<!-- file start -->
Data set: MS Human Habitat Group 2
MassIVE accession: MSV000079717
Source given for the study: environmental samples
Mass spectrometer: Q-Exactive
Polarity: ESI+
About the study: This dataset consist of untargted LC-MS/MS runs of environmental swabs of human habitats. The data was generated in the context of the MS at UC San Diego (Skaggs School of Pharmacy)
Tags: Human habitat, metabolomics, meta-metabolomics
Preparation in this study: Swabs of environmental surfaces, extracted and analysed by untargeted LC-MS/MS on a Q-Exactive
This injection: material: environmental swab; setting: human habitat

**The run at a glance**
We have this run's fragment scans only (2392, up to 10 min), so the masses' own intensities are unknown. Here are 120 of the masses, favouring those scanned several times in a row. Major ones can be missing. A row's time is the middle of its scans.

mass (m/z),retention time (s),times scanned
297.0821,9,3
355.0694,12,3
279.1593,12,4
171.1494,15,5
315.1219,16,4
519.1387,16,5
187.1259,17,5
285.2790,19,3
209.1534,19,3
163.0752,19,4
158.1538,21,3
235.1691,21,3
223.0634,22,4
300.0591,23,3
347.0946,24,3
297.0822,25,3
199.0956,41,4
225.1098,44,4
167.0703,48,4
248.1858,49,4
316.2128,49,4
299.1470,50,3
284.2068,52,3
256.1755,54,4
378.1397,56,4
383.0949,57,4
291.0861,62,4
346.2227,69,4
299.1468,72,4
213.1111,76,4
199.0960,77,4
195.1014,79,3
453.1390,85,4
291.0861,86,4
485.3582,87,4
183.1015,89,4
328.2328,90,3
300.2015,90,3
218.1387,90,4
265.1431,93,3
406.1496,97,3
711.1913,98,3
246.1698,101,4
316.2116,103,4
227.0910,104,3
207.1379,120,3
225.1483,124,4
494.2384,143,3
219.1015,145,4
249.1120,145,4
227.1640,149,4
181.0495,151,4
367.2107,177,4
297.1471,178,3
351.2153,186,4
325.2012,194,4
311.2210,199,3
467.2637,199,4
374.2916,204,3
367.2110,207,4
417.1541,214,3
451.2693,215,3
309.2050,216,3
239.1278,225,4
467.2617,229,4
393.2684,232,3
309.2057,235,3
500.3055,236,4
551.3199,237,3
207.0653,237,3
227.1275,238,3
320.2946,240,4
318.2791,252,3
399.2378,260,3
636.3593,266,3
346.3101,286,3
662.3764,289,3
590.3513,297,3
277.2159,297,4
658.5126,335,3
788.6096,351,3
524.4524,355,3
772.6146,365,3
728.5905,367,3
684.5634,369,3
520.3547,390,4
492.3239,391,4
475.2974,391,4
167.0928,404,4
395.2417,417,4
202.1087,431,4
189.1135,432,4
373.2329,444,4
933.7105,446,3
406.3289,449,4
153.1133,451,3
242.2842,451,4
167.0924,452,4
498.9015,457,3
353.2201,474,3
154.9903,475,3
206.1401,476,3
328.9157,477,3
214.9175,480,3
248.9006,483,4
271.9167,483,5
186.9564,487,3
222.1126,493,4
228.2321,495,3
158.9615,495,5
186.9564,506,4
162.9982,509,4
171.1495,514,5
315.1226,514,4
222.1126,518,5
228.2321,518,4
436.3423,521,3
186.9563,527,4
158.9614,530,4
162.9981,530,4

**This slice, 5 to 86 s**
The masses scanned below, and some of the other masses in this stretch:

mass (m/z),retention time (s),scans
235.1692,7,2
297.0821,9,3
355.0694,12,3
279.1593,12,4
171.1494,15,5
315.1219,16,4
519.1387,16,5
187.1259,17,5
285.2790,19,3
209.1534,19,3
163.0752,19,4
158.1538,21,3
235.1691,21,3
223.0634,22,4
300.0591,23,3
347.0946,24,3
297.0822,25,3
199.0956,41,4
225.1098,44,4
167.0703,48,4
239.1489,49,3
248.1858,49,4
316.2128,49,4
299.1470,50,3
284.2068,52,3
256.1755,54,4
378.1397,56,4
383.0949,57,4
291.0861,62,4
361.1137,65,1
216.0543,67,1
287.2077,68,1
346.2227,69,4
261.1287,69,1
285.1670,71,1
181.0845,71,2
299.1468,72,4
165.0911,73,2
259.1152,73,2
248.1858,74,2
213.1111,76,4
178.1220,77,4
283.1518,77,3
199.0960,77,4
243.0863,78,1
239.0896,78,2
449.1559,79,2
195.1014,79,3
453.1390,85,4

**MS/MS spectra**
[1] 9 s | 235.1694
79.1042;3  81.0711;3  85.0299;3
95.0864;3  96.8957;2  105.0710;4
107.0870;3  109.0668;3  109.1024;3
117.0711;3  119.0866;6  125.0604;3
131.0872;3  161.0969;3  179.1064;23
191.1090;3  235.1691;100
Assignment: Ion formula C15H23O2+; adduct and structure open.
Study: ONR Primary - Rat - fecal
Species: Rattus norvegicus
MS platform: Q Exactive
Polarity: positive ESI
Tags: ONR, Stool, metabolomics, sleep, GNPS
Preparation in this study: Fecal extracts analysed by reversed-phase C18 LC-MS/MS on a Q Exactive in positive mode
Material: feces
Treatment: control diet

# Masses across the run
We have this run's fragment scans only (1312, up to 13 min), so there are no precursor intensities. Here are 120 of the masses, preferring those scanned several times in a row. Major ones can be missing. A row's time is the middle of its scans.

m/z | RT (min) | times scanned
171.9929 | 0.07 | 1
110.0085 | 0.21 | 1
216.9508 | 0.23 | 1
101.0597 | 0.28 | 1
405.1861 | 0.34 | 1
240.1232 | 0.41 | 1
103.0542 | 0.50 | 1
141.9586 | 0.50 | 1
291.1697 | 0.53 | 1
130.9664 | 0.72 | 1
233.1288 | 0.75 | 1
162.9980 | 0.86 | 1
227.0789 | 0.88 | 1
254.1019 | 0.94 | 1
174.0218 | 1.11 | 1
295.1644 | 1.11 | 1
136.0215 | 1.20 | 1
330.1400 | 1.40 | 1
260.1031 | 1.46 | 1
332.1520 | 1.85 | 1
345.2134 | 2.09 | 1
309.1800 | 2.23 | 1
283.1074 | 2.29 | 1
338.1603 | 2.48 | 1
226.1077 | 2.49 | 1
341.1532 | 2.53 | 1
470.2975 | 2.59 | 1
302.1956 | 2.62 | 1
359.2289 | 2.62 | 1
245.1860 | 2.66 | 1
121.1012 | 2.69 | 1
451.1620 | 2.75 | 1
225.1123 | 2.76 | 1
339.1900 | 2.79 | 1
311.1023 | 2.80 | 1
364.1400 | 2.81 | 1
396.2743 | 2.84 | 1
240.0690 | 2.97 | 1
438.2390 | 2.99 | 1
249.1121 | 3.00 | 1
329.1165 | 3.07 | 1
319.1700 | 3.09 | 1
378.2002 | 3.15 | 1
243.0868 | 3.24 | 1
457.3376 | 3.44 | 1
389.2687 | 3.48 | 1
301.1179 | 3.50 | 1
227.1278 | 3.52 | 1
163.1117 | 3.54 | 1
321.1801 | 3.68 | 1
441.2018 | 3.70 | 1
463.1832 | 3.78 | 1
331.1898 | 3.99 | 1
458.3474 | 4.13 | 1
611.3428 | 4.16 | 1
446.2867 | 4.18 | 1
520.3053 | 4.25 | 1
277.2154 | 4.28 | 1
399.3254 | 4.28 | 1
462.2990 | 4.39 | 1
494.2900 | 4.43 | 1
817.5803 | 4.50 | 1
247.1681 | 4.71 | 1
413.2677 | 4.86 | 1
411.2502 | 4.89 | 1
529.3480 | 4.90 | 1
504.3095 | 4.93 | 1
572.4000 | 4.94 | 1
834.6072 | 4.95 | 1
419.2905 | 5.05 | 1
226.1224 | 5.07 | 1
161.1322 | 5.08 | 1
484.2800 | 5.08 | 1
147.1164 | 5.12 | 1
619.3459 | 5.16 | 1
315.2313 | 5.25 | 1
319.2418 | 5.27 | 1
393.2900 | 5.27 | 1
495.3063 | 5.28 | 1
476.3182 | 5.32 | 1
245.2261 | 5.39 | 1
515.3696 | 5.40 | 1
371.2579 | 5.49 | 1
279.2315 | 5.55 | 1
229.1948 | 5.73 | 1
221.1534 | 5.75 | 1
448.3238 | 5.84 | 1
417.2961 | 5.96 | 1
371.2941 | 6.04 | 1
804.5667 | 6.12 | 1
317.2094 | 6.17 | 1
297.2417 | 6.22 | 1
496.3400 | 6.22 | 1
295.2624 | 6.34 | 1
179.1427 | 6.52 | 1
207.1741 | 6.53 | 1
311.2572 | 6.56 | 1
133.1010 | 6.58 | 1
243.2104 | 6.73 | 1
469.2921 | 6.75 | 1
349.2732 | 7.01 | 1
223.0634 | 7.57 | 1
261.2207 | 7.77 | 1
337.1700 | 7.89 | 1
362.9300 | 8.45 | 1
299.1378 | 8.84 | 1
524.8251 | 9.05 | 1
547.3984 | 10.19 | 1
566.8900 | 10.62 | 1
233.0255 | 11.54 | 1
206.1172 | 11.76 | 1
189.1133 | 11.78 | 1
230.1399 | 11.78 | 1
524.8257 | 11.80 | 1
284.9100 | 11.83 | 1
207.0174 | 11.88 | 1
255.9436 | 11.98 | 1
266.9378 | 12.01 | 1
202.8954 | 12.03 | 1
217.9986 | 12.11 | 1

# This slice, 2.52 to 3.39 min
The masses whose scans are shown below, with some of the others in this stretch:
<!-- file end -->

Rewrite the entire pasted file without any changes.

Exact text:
Data set: MS Human Habitat Group 2
MassIVE accession: MSV000079717
Source given for the study: environmental samples
Mass spectrometer: Q-Exactive
Polarity: ESI+
About the study: This dataset consist of untargted LC-MS/MS runs of environmental swabs of human habitats. The data was generated in the context of the MS at UC San Diego (Skaggs School of Pharmacy)
Tags: Human habitat, metabolomics, meta-metabolomics
Preparation in this study: Swabs of environmental surfaces, extracted and analysed by untargeted LC-MS/MS on a Q-Exactive
This injection: material: environmental swab; setting: human habitat

**The run at a glance**
We have this run's fragment scans only (2392, up to 10 min), so the masses' own intensities are unknown. Here are 120 of the masses, favouring those scanned several times in a row. Major ones can be missing. A row's time is the middle of its scans.

mass (m/z),retention time (s),times scanned
297.0821,9,3
355.0694,12,3
279.1593,12,4
171.1494,15,5
315.1219,16,4
519.1387,16,5
187.1259,17,5
285.2790,19,3
209.1534,19,3
163.0752,19,4
158.1538,21,3
235.1691,21,3
223.0634,22,4
300.0591,23,3
347.0946,24,3
297.0822,25,3
199.0956,41,4
225.1098,44,4
167.0703,48,4
248.1858,49,4
316.2128,49,4
299.1470,50,3
284.2068,52,3
256.1755,54,4
378.1397,56,4
383.0949,57,4
291.0861,62,4
346.2227,69,4
299.1468,72,4
213.1111,76,4
199.0960,77,4
195.1014,79,3
453.1390,85,4
291.0861,86,4
485.3582,87,4
183.1015,89,4
328.2328,90,3
300.2015,90,3
218.1387,90,4
265.1431,93,3
406.1496,97,3
711.1913,98,3
246.1698,101,4
316.2116,103,4
227.0910,104,3
207.1379,120,3
225.1483,124,4
494.2384,143,3
219.1015,145,4
249.1120,145,4
227.1640,149,4
181.0495,151,4
367.2107,177,4
297.1471,178,3
351.2153,186,4
325.2012,194,4
311.2210,199,3
467.2637,199,4
374.2916,204,3
367.2110,207,4
417.1541,214,3
451.2693,215,3
309.2050,216,3
239.1278,225,4
467.2617,229,4
393.2684,232,3
309.2057,235,3
500.3055,236,4
551.3199,237,3
207.0653,237,3
227.1275,238,3
320.2946,240,4
318.2791,252,3
399.2378,260,3
636.3593,266,3
346.3101,286,3
662.3764,289,3
590.3513,297,3
277.2159,297,4
658.5126,335,3
788.6096,351,3
524.4524,355,3
772.6146,365,3
728.5905,367,3
684.5634,369,3
520.3547,390,4
492.3239,391,4
475.2974,391,4
167.0928,404,4
395.2417,417,4
202.1087,431,4
189.1135,432,4
373.2329,444,4
933.7105,446,3
406.3289,449,4
153.1133,451,3
242.2842,451,4
167.0924,452,4
498.9015,457,3
353.2201,474,3
154.9903,475,3
206.1401,476,3
328.9157,477,3
214.9175,480,3
248.9006,483,4
271.9167,483,5
186.9564,487,3
222.1126,493,4
228.2321,495,3
158.9615,495,5
186.9564,506,4
162.9982,509,4
171.1495,514,5
315.1226,514,4
222.1126,518,5
228.2321,518,4
436.3423,521,3
186.9563,527,4
158.9614,530,4
162.9981,530,4

**This slice, 5 to 86 s**
The masses scanned below, and some of the other masses in this stretch:

mass (m/z),retention time (s),scans
235.1692,7,2
297.0821,9,3
355.0694,12,3
279.1593,12,4
171.1494,15,5
315.1219,16,4
519.1387,16,5
187.1259,17,5
285.2790,19,3
209.1534,19,3
163.0752,19,4
158.1538,21,3
235.1691,21,3
223.0634,22,4
300.0591,23,3
347.0946,24,3
297.0822,25,3
199.0956,41,4
225.1098,44,4
167.0703,48,4
239.1489,49,3
248.1858,49,4
316.2128,49,4
299.1470,50,3
284.2068,52,3
256.1755,54,4
378.1397,56,4
383.0949,57,4
291.0861,62,4
361.1137,65,1
216.0543,67,1
287.2077,68,1
346.2227,69,4
261.1287,69,1
285.1670,71,1
181.0845,71,2
299.1468,72,4
165.0911,73,2
259.1152,73,2
248.1858,74,2
213.1111,76,4
178.1220,77,4
283.1518,77,3
199.0960,77,4
243.0863,78,1
239.0896,78,2
449.1559,79,2
195.1014,79,3
453.1390,85,4

**MS/MS spectra**
[1] 9 s | 235.1694
79.1042;3  81.0711;3  85.0299;3
95.0864;3  96.8957;2  105.0710;4
107.0870;3  109.0668;3  109.1024;3
117.0711;3  119.0866;6  125.0604;3
131.0872;3  161.0969;3  179.1064;23
191.1090;3  235.1691;100
Assignment: Ion formula C15H23O2+; adduct and structure open.
Study: ONR Primary - Rat - fecal
Species: Rattus norvegicus
MS platform: Q Exactive
Polarity: positive ESI
Tags: ONR, Stool, metabolomics, sleep, GNPS
Preparation in this study: Fecal extracts analysed by reversed-phase C18 LC-MS/MS on a Q Exactive in positive mode
Material: feces
Treatment: control diet

# Masses across the run
We have this run's fragment scans only (1312, up to 13 min), so there are no precursor intensities. Here are 120 of the masses, preferring those scanned several times in a row. Major ones can be missing. A row's time is the middle of its scans.

m/z | RT (min) | times scanned
171.9929 | 0.07 | 1
110.0085 | 0.21 | 1
216.9508 | 0.23 | 1
101.0597 | 0.28 | 1
405.1861 | 0.34 | 1
240.1232 | 0.41 | 1
103.0542 | 0.50 | 1
141.9586 | 0.50 | 1
291.1697 | 0.53 | 1
130.9664 | 0.72 | 1
233.1288 | 0.75 | 1
162.9980 | 0.86 | 1
227.0789 | 0.88 | 1
254.1019 | 0.94 | 1
174.0218 | 1.11 | 1
295.1644 | 1.11 | 1
136.0215 | 1.20 | 1
330.1400 | 1.40 | 1
260.1031 | 1.46 | 1
332.1520 | 1.85 | 1
345.2134 | 2.09 | 1
309.1800 | 2.23 | 1
283.1074 | 2.29 | 1
338.1603 | 2.48 | 1
226.1077 | 2.49 | 1
341.1532 | 2.53 | 1
470.2975 | 2.59 | 1
302.1956 | 2.62 | 1
359.2289 | 2.62 | 1
245.1860 | 2.66 | 1
121.1012 | 2.69 | 1
451.1620 | 2.75 | 1
225.1123 | 2.76 | 1
339.1900 | 2.79 | 1
311.1023 | 2.80 | 1
364.1400 | 2.81 | 1
396.2743 | 2.84 | 1
240.0690 | 2.97 | 1
438.2390 | 2.99 | 1
249.1121 | 3.00 | 1
329.1165 | 3.07 | 1
319.1700 | 3.09 | 1
378.2002 | 3.15 | 1
243.0868 | 3.24 | 1
457.3376 | 3.44 | 1
389.2687 | 3.48 | 1
301.1179 | 3.50 | 1
227.1278 | 3.52 | 1
163.1117 | 3.54 | 1
321.1801 | 3.68 | 1
441.2018 | 3.70 | 1
463.1832 | 3.78 | 1
331.1898 | 3.99 | 1
458.3474 | 4.13 | 1
611.3428 | 4.16 | 1
446.2867 | 4.18 | 1
520.3053 | 4.25 | 1
277.2154 | 4.28 | 1
399.3254 | 4.28 | 1
462.2990 | 4.39 | 1
494.2900 | 4.43 | 1
817.5803 | 4.50 | 1
247.1681 | 4.71 | 1
413.2677 | 4.86 | 1
411.2502 | 4.89 | 1
529.3480 | 4.90 | 1
504.3095 | 4.93 | 1
572.4000 | 4.94 | 1
834.6072 | 4.95 | 1
419.2905 | 5.05 | 1
226.1224 | 5.07 | 1
161.1322 | 5.08 | 1
484.2800 | 5.08 | 1
147.1164 | 5.12 | 1
619.3459 | 5.16 | 1
315.2313 | 5.25 | 1
319.2418 | 5.27 | 1
393.2900 | 5.27 | 1
495.3063 | 5.28 | 1
476.3182 | 5.32 | 1
245.2261 | 5.39 | 1
515.3696 | 5.40 | 1
371.2579 | 5.49 | 1
279.2315 | 5.55 | 1
229.1948 | 5.73 | 1
221.1534 | 5.75 | 1
448.3238 | 5.84 | 1
417.2961 | 5.96 | 1
371.2941 | 6.04 | 1
804.5667 | 6.12 | 1
317.2094 | 6.17 | 1
297.2417 | 6.22 | 1
496.3400 | 6.22 | 1
295.2624 | 6.34 | 1
179.1427 | 6.52 | 1
207.1741 | 6.53 | 1
311.2572 | 6.56 | 1
133.1010 | 6.58 | 1
243.2104 | 6.73 | 1
469.2921 | 6.75 | 1
349.2732 | 7.01 | 1
223.0634 | 7.57 | 1
261.2207 | 7.77 | 1
337.1700 | 7.89 | 1
362.9300 | 8.45 | 1
299.1378 | 8.84 | 1
524.8251 | 9.05 | 1
547.3984 | 10.19 | 1
566.8900 | 10.62 | 1
233.0255 | 11.54 | 1
206.1172 | 11.76 | 1
189.1133 | 11.78 | 1
230.1399 | 11.78 | 1
524.8257 | 11.80 | 1
284.9100 | 11.83 | 1
207.0174 | 11.88 | 1
255.9436 | 11.98 | 1
266.9378 | 12.01 | 1
202.8954 | 12.03 | 1
217.9986 | 12.11 | 1

# This slice, 2.52 to 3.39 min
The masses whose scans are shown below, with some of the others in this stretch: